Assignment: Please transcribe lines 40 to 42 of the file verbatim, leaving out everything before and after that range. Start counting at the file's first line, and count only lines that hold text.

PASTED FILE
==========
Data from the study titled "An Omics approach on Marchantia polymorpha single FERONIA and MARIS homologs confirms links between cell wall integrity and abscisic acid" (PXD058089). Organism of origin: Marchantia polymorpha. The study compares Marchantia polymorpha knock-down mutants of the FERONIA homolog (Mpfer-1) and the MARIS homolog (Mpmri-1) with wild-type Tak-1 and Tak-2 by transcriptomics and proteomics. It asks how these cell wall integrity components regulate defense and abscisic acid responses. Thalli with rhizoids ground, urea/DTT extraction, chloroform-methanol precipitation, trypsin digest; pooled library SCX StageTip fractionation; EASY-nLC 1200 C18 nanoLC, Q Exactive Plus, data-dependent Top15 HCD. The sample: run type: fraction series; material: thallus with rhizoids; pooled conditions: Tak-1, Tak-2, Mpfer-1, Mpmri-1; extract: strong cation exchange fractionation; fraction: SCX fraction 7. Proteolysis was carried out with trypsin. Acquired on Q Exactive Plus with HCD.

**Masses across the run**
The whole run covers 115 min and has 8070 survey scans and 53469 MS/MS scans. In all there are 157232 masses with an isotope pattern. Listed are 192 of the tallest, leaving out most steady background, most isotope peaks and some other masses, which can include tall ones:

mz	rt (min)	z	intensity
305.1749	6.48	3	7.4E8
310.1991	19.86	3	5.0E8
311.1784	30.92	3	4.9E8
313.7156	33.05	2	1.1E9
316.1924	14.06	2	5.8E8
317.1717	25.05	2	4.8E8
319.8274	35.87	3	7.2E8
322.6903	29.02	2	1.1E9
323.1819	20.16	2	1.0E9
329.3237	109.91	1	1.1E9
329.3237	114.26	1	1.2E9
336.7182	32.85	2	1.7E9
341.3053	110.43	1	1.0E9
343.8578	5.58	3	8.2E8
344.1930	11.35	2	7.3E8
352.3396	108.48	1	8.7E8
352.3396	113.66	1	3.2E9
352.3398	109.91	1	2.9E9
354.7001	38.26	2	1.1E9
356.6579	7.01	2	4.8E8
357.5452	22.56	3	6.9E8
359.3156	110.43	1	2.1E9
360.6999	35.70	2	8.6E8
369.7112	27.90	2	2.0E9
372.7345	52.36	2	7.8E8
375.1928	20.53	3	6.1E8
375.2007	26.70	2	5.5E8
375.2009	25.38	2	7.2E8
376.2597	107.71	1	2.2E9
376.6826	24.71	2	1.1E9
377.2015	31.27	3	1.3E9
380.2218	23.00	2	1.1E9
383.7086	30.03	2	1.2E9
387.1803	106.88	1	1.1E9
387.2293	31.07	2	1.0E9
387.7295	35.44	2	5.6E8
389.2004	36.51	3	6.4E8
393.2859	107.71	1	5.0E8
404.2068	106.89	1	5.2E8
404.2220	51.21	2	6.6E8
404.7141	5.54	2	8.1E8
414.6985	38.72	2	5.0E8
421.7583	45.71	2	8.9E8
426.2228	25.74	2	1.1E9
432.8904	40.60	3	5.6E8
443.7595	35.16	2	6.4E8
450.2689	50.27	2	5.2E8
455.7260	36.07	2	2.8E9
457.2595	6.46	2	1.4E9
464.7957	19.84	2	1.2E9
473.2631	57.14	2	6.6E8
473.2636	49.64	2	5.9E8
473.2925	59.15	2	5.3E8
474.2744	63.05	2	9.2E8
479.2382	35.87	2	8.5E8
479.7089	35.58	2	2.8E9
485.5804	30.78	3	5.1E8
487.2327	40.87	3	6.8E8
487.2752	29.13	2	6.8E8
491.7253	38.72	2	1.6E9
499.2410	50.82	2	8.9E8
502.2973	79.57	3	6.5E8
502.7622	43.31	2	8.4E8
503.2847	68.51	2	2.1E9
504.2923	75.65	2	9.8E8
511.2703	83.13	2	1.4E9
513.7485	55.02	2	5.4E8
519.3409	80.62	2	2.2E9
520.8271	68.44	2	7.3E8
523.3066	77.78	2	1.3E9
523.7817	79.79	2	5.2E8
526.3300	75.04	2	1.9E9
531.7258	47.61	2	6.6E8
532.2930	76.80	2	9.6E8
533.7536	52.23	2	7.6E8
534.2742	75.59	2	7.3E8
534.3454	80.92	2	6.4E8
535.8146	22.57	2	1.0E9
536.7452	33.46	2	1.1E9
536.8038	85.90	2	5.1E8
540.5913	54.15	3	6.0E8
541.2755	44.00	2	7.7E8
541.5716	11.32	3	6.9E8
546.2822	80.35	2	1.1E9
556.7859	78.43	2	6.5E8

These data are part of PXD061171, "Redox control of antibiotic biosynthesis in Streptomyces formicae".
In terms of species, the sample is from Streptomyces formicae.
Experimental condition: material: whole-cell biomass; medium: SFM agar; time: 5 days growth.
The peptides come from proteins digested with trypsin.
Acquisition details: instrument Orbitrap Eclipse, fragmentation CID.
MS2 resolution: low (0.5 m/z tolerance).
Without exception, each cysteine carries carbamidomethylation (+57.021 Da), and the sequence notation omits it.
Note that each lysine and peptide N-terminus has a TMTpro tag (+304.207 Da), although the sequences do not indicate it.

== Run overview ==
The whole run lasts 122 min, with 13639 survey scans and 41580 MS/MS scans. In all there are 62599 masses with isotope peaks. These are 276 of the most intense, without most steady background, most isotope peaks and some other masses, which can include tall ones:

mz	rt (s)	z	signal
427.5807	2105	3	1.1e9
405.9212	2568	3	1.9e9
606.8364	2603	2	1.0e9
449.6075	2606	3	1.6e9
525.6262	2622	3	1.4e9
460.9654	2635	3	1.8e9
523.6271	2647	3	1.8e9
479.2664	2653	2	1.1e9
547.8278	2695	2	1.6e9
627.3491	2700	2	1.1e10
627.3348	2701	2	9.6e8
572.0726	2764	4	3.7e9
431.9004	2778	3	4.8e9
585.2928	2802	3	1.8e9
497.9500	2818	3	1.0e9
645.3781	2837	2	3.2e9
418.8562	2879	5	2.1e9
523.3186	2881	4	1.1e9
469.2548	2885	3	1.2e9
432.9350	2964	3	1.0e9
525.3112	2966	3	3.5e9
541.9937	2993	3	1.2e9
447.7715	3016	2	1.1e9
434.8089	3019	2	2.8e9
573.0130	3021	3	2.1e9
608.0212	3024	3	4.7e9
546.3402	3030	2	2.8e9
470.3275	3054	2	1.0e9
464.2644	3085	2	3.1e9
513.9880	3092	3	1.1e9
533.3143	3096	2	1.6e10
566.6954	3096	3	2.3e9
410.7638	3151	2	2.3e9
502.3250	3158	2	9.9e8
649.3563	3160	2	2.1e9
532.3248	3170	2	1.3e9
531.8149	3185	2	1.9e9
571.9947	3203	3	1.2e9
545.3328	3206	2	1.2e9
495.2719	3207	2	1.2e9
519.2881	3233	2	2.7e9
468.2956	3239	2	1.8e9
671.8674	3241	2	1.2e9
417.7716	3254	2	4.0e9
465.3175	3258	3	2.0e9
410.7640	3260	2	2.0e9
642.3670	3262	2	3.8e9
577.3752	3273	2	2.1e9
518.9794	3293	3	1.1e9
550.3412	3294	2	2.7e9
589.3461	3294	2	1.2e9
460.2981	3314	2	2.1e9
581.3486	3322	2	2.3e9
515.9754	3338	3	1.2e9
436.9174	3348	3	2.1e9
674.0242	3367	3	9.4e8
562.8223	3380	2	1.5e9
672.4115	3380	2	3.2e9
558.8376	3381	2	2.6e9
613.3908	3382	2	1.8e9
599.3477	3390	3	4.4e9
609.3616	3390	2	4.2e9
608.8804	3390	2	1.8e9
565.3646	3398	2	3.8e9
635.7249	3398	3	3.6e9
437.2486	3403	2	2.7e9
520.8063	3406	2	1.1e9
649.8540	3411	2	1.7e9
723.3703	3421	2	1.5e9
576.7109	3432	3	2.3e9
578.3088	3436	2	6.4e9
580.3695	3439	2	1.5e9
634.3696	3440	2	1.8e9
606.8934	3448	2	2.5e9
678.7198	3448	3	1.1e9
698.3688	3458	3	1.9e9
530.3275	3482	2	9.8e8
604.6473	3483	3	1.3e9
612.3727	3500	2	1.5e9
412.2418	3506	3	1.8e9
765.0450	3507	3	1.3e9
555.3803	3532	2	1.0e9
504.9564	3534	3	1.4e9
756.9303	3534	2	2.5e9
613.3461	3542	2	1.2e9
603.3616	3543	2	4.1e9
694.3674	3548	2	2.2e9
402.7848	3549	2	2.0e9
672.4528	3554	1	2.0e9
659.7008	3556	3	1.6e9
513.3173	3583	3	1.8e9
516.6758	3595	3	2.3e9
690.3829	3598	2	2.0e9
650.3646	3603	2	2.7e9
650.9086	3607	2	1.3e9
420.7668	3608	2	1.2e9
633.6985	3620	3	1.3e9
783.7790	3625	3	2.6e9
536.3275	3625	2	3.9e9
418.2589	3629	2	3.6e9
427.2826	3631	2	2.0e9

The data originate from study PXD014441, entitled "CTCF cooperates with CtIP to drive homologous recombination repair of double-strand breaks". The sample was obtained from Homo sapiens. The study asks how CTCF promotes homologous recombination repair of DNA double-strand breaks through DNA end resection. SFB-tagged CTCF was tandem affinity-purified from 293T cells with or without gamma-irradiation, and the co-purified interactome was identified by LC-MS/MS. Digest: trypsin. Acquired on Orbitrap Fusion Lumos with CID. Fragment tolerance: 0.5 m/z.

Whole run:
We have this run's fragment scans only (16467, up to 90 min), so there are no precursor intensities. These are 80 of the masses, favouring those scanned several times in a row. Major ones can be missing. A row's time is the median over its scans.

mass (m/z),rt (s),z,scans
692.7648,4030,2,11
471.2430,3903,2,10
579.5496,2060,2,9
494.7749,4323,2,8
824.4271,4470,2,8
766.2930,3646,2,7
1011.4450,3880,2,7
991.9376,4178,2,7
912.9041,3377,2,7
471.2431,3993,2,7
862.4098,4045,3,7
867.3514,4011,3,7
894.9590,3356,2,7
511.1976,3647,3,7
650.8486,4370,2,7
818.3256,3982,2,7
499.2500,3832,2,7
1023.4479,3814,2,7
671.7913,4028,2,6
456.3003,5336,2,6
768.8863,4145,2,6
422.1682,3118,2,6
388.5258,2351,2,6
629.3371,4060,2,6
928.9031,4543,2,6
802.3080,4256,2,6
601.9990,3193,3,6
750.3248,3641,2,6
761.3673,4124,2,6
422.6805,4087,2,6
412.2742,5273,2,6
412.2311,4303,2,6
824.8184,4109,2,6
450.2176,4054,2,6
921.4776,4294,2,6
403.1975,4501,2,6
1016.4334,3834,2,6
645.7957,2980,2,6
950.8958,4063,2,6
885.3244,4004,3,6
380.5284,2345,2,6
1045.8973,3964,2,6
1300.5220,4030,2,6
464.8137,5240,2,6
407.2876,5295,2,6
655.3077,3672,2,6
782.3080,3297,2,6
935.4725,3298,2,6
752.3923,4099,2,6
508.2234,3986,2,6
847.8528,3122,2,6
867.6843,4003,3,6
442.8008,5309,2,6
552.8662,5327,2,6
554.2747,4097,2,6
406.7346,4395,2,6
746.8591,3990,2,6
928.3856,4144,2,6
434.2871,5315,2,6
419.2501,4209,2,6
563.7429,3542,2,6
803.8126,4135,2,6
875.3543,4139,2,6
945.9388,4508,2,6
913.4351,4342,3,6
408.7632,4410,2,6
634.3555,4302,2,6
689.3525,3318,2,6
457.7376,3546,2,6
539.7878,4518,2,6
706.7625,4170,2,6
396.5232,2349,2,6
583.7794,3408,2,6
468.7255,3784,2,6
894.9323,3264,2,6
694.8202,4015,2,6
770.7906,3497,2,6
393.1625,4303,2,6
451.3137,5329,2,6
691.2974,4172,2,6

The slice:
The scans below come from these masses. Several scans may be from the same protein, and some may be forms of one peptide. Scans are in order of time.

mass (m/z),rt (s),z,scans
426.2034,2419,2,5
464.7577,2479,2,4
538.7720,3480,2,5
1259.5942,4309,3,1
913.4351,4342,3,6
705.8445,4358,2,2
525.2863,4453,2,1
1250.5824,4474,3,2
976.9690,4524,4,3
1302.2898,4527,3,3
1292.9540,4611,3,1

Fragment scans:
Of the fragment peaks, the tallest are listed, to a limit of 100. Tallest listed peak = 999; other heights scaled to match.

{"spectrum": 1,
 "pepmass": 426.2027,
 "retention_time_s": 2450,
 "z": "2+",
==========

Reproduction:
387.7295	35.44	2	5.6E8
389.2004	36.51	3	6.4E8
393.2859	107.71	1	5.0E8